Semen volume and concentration: how much to use and does it matter?

By Dr Grant Walling and Dr André Maldjian, JSR Genetics - With new technologies for artificial insemination, a key question is often "What is the correct volume and concentration of a semen dose to achieve optimal performance?"
calendar icon 25 September 2006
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For AI to be successful, the physical displacement of the uterus is crucial for effective transport of the semen to the oviduct. For this to occur, it is essential to mimic the naturally large volume of a boar ejaculate.

Scientific reports highlight external factors that will influence the optimal sperm number in an AI dose. Most breeding companies despatch insemination doses containing 2.2-3 billion total spermatozoa. Table 1 indicates fertility levels in sows inseminated with varying sperm doses. One billion sperm inseminated with a conventional catheter gave poor results (Watson et al., 2001).

In Denmark, insemination doses of 2 billion spermatozoa in 80-85ml have given good fertility results in terms of farrowing rates (87.6 %) and litter size (14.1). The Danish National Committee for Pig Production then investigated decreasing to 1 billion spermatozoa using a double bag, allowing for flushing the insemination catheter after use. The final volume of insemination was 80ml in both the lower dose and control (2 billion). Farrowing rates were similar for the two different doses but litter sizes were smaller when using 1 billion spermatozoa.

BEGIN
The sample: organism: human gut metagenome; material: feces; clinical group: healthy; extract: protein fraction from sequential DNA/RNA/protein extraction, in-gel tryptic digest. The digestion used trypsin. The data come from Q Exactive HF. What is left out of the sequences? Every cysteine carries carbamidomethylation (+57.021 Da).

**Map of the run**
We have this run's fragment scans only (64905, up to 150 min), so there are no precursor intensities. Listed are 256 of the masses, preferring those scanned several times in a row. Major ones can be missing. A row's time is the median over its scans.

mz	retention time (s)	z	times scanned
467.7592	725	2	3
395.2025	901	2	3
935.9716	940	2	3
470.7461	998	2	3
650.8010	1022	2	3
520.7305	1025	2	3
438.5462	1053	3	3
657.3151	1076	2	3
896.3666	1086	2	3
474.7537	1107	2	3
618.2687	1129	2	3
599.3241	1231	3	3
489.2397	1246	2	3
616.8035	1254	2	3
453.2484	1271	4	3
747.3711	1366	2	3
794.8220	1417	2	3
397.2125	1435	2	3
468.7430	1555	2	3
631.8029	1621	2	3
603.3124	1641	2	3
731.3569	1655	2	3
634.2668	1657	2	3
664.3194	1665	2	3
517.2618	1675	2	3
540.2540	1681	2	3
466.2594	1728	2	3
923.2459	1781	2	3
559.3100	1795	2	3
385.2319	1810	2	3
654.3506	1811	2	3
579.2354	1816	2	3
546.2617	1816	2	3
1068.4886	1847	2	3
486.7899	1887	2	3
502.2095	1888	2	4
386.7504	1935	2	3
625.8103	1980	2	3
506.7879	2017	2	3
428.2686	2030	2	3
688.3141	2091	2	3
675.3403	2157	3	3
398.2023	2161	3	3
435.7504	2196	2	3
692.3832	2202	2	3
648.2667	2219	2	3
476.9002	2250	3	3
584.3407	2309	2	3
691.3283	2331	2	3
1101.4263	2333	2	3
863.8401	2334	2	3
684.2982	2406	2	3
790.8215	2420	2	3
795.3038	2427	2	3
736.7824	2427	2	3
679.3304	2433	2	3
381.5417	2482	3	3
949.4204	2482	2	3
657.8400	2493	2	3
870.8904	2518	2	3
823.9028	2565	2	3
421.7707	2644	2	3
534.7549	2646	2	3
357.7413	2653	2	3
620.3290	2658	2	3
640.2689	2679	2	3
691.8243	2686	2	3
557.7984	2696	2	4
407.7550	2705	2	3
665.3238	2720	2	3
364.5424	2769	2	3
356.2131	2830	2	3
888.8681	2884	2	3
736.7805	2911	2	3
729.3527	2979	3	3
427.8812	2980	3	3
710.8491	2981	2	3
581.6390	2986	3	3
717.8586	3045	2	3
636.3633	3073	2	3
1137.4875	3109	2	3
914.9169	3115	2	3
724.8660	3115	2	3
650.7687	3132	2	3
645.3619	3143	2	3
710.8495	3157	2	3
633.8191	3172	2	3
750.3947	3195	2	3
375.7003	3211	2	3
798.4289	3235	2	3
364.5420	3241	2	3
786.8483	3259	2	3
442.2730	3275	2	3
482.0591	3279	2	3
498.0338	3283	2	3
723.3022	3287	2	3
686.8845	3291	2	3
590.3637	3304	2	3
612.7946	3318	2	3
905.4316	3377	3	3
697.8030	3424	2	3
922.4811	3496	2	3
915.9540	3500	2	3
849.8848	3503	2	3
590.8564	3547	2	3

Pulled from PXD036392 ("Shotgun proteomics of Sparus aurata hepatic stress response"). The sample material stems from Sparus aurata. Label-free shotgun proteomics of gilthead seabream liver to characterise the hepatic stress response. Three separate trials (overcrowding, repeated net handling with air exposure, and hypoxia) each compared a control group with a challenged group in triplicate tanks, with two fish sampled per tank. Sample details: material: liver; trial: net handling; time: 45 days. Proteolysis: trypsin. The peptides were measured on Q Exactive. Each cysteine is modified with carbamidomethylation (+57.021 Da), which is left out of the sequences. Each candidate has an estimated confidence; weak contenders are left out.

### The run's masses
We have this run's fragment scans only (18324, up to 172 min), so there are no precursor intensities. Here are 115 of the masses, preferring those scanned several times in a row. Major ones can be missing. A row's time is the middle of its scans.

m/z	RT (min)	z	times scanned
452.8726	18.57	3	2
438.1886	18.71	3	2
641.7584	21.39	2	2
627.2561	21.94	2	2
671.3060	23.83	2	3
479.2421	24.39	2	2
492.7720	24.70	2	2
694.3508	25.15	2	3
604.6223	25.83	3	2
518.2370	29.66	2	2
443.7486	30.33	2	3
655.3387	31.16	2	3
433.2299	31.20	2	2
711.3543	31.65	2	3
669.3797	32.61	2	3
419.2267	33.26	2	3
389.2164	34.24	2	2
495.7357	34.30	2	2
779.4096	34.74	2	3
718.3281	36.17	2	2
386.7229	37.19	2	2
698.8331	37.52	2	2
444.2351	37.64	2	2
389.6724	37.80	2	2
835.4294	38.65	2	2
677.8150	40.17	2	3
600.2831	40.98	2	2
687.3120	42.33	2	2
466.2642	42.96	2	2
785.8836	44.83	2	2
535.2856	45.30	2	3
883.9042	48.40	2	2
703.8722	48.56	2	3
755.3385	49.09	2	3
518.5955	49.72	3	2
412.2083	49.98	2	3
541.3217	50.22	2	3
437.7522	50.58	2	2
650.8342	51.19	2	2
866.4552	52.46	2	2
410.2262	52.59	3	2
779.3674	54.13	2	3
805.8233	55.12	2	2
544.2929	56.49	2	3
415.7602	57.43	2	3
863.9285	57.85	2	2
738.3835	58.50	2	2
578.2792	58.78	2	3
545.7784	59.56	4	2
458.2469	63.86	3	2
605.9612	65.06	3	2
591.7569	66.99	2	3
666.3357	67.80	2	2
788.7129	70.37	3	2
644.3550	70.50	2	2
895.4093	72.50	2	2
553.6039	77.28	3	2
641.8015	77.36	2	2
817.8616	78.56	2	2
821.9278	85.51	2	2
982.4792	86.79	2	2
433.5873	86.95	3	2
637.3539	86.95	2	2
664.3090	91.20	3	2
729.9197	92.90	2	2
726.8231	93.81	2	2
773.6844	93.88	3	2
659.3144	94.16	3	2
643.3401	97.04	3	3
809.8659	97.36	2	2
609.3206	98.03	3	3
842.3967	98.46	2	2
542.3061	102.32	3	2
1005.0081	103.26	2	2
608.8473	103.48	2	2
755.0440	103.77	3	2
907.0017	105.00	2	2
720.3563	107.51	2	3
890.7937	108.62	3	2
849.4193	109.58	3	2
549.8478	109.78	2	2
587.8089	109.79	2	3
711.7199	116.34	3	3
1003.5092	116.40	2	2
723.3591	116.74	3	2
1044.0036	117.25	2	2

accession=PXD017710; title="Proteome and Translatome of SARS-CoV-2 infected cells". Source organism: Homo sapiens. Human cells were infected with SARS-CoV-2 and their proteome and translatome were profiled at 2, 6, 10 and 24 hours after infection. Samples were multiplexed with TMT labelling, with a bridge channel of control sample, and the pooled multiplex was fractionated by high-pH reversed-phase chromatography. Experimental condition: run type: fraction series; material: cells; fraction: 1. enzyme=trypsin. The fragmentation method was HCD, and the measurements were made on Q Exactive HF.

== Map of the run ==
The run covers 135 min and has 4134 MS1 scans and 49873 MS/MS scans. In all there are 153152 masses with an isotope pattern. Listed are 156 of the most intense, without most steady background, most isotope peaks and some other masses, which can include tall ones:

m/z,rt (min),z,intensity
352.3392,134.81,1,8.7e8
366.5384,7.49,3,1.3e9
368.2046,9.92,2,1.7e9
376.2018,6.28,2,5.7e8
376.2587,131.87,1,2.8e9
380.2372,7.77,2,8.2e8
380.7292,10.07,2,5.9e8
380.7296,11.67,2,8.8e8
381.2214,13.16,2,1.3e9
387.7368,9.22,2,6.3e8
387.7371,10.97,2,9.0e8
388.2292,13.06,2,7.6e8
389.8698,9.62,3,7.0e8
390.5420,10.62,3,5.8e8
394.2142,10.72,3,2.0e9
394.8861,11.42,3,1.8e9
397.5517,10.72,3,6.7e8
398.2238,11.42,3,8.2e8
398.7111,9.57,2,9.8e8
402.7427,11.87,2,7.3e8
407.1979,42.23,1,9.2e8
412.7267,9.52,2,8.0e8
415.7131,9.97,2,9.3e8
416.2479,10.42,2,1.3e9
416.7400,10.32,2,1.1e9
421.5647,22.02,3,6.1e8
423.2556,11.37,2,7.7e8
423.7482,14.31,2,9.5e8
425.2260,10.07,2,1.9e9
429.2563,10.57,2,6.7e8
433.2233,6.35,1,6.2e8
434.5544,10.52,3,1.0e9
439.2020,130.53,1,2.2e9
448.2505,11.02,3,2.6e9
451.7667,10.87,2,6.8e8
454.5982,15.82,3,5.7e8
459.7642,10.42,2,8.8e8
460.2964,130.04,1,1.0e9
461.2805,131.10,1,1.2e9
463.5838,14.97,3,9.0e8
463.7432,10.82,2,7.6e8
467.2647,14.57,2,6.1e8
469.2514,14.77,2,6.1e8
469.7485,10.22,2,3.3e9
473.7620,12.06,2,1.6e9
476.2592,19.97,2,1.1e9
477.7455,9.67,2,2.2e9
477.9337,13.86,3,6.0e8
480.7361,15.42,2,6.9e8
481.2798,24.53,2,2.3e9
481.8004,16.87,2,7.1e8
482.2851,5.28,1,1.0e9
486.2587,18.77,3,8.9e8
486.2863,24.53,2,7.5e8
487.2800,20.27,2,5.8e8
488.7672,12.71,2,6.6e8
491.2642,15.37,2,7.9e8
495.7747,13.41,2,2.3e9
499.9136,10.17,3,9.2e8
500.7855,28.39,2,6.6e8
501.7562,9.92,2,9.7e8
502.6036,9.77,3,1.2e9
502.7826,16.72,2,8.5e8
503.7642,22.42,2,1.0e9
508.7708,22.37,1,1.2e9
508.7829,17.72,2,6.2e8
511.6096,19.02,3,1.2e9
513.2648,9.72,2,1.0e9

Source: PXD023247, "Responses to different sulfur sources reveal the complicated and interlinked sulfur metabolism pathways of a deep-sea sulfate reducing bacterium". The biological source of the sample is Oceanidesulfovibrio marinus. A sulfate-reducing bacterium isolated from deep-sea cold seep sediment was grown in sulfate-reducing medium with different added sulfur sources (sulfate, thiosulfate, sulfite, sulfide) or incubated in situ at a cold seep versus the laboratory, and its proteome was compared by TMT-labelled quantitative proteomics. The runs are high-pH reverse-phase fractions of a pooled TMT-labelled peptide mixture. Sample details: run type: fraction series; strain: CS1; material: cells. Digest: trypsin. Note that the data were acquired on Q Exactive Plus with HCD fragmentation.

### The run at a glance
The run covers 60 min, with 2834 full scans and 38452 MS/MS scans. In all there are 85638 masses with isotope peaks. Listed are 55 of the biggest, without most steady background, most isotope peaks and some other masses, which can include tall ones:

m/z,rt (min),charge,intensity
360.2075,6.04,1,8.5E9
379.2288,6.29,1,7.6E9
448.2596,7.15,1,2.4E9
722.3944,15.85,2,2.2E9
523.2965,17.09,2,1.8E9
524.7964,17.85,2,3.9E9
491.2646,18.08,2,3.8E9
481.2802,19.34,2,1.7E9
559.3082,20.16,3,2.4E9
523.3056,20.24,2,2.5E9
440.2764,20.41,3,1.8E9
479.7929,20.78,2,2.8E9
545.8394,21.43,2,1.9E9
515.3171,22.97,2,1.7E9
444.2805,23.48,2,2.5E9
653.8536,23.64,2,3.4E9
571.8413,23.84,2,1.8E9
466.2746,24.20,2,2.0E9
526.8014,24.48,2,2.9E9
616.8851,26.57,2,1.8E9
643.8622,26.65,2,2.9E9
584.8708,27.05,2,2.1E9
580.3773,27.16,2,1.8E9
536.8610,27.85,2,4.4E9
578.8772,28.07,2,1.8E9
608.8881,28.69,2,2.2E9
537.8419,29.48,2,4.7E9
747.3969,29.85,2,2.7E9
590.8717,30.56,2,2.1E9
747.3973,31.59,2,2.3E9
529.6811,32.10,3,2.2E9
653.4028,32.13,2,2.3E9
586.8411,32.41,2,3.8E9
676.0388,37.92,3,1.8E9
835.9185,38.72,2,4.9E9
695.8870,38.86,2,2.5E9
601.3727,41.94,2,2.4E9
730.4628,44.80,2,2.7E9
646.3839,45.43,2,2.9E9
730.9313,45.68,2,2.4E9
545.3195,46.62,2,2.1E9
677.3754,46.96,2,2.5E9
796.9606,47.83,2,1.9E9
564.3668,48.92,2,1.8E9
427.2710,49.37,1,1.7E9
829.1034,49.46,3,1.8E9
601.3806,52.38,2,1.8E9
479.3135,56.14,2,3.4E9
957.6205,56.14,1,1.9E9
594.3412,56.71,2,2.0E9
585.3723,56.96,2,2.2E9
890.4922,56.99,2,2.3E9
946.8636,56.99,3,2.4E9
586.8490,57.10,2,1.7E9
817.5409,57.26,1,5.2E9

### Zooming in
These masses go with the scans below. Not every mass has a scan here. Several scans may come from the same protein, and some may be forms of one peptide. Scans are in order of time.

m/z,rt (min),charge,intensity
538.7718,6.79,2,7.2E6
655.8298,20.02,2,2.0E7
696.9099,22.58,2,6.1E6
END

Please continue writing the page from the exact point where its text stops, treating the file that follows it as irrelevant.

Post-cervical insemination appears an extremely useful technology when lowering the insemination dose (see Table 1, Gall 2002). This does, however, raise health concerns, as the risk of cervical uterine injury and uterine infection are greater, especially if poorly trained technicians carry out the procedure.

New catheters, allowing semen delivery in the uterine horns rather than in the proximal cervix, have been developed over the last few years. In a German study, a dose of 10 million spermatozoa in 20 ml, inseminated in the distal part of the uterine horn, gave similar farrowing rates and litter sizes compared to traditional AI.

Surgical techniques allow for even lower insemination doses (about 1 million sperm in 0.5 ml). Studies have shown that surgical inseminations of synchronised gilts with as little as 10 million spermatozoa in 0.5 ml deposited near the utero-tubal junction of each uterine horn achieved fertility levels comparable to that obtained with 3 billion spermatozoa with conventional AI.

These options, however, are largely impractical in conventional commercial pig production.

So why do breeding companies use 2.2-3 billion spermatozoa a dose and a volume of 70 to 100 ml? Because it is a robust way to achieve good fertility levels whilst coping with deficiencies due to inaccurate insemination timing, inferior technique or poor quality of the sows - and still makes semen affordable.


Watson et al. 2001. VIIth International Conference on Pig Reproduction, University of Missouri, p135.
Gall 2002. Journal of Animal Science 80 (Supplement 2), p 46

Appeared in International Pig Topics

June 2006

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